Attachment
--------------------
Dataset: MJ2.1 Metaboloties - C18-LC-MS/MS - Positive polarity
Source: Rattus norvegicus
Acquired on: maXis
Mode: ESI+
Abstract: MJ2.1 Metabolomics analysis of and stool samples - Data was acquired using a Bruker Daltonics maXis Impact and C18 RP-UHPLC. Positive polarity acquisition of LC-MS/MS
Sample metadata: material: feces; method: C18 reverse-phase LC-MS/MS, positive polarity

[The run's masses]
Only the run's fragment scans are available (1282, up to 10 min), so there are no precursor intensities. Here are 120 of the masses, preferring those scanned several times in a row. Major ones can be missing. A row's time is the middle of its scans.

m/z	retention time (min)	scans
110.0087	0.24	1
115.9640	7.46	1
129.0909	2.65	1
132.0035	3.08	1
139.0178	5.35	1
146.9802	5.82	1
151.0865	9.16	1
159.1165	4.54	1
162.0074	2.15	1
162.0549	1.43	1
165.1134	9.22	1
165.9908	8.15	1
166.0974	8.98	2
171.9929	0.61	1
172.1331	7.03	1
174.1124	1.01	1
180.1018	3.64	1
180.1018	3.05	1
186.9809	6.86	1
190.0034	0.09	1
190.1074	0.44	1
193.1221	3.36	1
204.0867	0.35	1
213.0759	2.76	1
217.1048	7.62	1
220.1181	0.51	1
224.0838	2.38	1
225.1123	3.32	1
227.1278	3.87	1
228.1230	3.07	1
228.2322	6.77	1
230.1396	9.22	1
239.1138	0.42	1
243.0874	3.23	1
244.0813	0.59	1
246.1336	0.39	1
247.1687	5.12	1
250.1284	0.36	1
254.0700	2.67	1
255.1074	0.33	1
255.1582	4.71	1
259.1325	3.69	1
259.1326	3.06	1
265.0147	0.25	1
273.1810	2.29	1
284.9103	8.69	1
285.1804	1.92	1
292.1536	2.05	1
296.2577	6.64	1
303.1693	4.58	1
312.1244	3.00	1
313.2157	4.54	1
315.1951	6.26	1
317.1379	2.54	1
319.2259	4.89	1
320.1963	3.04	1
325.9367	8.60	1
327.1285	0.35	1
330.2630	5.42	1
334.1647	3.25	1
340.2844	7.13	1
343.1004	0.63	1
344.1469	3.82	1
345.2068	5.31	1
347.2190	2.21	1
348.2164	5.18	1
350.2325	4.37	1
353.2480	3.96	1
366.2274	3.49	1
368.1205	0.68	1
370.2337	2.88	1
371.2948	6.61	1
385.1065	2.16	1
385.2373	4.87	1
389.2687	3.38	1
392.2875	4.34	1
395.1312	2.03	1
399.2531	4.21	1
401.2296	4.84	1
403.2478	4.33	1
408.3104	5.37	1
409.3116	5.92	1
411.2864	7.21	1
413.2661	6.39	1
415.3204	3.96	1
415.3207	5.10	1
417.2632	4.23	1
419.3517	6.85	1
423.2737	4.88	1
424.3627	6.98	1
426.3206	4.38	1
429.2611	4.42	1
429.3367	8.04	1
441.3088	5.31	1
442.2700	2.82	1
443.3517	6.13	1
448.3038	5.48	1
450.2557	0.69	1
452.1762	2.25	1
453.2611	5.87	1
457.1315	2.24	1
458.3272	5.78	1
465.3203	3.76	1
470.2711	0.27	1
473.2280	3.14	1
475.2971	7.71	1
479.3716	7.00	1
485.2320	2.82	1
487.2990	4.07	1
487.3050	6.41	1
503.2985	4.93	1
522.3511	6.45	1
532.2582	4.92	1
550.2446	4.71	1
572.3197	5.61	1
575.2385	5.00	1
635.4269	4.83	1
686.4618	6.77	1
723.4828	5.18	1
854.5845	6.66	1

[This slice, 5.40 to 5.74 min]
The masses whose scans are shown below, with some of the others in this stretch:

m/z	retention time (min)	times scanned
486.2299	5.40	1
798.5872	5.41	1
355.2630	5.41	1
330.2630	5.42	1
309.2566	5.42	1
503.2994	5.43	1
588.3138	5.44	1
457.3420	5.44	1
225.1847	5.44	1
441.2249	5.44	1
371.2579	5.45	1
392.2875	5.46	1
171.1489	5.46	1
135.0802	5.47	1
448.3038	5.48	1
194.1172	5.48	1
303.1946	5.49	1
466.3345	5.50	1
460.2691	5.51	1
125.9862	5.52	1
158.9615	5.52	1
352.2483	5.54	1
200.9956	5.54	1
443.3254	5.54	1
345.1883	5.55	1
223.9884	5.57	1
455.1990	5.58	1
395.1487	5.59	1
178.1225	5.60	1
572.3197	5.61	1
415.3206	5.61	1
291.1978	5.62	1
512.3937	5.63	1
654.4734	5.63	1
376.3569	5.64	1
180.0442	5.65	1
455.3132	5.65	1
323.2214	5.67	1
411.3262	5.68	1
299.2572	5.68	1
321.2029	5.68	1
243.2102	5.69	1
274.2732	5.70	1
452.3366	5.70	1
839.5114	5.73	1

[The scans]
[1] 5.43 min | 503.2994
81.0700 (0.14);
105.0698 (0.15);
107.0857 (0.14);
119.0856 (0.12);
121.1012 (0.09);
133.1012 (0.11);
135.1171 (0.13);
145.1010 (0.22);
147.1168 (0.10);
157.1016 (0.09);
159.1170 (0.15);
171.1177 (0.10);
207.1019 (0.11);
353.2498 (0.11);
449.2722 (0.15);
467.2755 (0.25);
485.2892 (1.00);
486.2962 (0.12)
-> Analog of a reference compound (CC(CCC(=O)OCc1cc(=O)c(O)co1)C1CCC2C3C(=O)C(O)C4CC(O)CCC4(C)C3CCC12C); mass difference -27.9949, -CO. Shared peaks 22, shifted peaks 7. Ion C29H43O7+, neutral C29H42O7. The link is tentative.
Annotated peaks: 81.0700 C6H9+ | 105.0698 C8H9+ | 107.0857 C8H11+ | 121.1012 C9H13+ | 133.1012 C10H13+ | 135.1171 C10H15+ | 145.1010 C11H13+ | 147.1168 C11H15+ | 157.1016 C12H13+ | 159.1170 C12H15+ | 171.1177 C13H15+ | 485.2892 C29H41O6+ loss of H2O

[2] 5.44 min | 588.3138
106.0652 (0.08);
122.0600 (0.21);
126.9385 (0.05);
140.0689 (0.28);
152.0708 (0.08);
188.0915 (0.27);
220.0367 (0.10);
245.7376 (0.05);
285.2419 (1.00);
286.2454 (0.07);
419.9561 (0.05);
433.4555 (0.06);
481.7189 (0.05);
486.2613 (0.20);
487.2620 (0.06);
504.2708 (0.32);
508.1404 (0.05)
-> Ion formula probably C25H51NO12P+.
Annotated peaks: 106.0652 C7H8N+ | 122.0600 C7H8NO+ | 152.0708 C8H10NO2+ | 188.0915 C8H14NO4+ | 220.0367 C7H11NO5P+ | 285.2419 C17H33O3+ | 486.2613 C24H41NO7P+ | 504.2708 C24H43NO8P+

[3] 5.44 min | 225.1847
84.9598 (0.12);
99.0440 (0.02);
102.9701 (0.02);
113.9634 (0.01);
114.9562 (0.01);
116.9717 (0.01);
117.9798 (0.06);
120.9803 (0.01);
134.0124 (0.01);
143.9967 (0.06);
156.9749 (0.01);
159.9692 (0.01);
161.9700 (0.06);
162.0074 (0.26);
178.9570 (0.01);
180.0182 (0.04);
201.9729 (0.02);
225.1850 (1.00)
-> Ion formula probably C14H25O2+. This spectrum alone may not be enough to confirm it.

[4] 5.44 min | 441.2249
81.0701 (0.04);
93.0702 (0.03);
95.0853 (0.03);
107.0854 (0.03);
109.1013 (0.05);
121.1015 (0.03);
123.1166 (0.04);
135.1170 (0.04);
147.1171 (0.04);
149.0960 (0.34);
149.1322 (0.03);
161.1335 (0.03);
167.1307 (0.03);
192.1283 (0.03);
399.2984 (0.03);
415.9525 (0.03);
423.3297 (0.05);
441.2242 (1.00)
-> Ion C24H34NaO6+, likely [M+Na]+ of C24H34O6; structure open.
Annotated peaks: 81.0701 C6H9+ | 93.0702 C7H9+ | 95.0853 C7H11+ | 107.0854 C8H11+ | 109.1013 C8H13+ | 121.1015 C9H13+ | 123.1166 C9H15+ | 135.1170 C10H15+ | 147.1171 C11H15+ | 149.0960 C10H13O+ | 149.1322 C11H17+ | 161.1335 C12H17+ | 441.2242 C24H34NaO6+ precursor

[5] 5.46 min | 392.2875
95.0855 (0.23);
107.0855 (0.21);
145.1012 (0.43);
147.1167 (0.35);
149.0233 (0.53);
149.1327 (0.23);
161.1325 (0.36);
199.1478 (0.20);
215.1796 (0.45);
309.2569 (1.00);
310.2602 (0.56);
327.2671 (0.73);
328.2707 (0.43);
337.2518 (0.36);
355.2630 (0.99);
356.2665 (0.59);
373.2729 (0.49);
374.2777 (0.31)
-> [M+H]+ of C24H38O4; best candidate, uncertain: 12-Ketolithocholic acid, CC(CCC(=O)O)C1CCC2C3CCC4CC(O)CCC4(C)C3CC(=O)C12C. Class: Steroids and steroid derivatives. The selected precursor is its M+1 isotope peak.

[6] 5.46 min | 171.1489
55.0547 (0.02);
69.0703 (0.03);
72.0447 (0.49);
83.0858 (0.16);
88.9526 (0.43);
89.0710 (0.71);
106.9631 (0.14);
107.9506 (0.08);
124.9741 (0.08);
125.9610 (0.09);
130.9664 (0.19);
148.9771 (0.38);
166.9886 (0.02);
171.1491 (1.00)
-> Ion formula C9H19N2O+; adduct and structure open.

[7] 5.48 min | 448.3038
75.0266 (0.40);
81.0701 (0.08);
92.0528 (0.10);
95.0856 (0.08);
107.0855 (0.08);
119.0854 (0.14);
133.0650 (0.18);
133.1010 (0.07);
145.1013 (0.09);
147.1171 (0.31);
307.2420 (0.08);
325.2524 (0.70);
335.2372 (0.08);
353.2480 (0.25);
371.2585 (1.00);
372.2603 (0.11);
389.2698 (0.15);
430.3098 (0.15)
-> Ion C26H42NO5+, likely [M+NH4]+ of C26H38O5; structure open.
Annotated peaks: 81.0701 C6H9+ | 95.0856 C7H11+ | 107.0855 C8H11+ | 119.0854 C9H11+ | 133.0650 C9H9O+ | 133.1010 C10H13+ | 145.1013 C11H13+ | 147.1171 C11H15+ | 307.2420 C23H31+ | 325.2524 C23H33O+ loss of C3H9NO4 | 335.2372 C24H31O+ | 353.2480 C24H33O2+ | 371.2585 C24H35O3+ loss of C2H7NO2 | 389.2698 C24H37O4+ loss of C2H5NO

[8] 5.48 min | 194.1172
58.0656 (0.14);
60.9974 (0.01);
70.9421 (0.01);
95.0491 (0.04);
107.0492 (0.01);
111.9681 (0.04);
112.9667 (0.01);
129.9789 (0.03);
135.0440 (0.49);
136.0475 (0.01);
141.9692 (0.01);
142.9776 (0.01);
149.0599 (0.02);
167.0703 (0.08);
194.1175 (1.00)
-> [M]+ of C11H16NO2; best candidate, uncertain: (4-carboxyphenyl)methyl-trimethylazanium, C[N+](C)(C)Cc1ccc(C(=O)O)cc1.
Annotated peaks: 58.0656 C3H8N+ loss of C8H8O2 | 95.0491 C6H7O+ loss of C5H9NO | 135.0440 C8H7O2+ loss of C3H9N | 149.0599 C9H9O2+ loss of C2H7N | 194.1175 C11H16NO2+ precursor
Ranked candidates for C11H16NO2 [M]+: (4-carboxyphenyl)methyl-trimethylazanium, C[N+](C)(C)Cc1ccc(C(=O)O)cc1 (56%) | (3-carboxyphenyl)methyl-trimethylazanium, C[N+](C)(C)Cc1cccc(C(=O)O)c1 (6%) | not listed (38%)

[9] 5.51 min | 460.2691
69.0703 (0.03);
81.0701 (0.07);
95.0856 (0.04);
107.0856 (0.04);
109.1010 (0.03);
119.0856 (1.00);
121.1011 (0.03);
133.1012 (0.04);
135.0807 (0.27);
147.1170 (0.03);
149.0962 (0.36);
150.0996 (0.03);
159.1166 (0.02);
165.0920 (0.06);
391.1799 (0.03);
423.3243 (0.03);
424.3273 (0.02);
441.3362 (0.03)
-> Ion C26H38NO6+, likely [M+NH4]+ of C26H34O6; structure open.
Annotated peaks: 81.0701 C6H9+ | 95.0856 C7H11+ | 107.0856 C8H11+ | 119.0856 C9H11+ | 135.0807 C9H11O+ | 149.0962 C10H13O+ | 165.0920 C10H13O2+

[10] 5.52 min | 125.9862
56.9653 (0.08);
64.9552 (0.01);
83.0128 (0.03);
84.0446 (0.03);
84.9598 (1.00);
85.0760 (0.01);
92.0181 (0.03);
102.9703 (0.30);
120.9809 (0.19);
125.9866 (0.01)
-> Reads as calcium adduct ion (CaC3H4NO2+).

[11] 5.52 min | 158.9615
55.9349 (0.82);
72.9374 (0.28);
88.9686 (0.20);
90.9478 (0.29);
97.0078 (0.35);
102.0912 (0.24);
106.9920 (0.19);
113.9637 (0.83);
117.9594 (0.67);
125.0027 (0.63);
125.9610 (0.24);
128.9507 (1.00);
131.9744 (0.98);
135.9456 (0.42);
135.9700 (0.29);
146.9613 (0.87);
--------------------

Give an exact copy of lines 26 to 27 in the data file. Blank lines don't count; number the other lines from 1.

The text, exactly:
180.1018	3.64	1
180.1018	3.05	1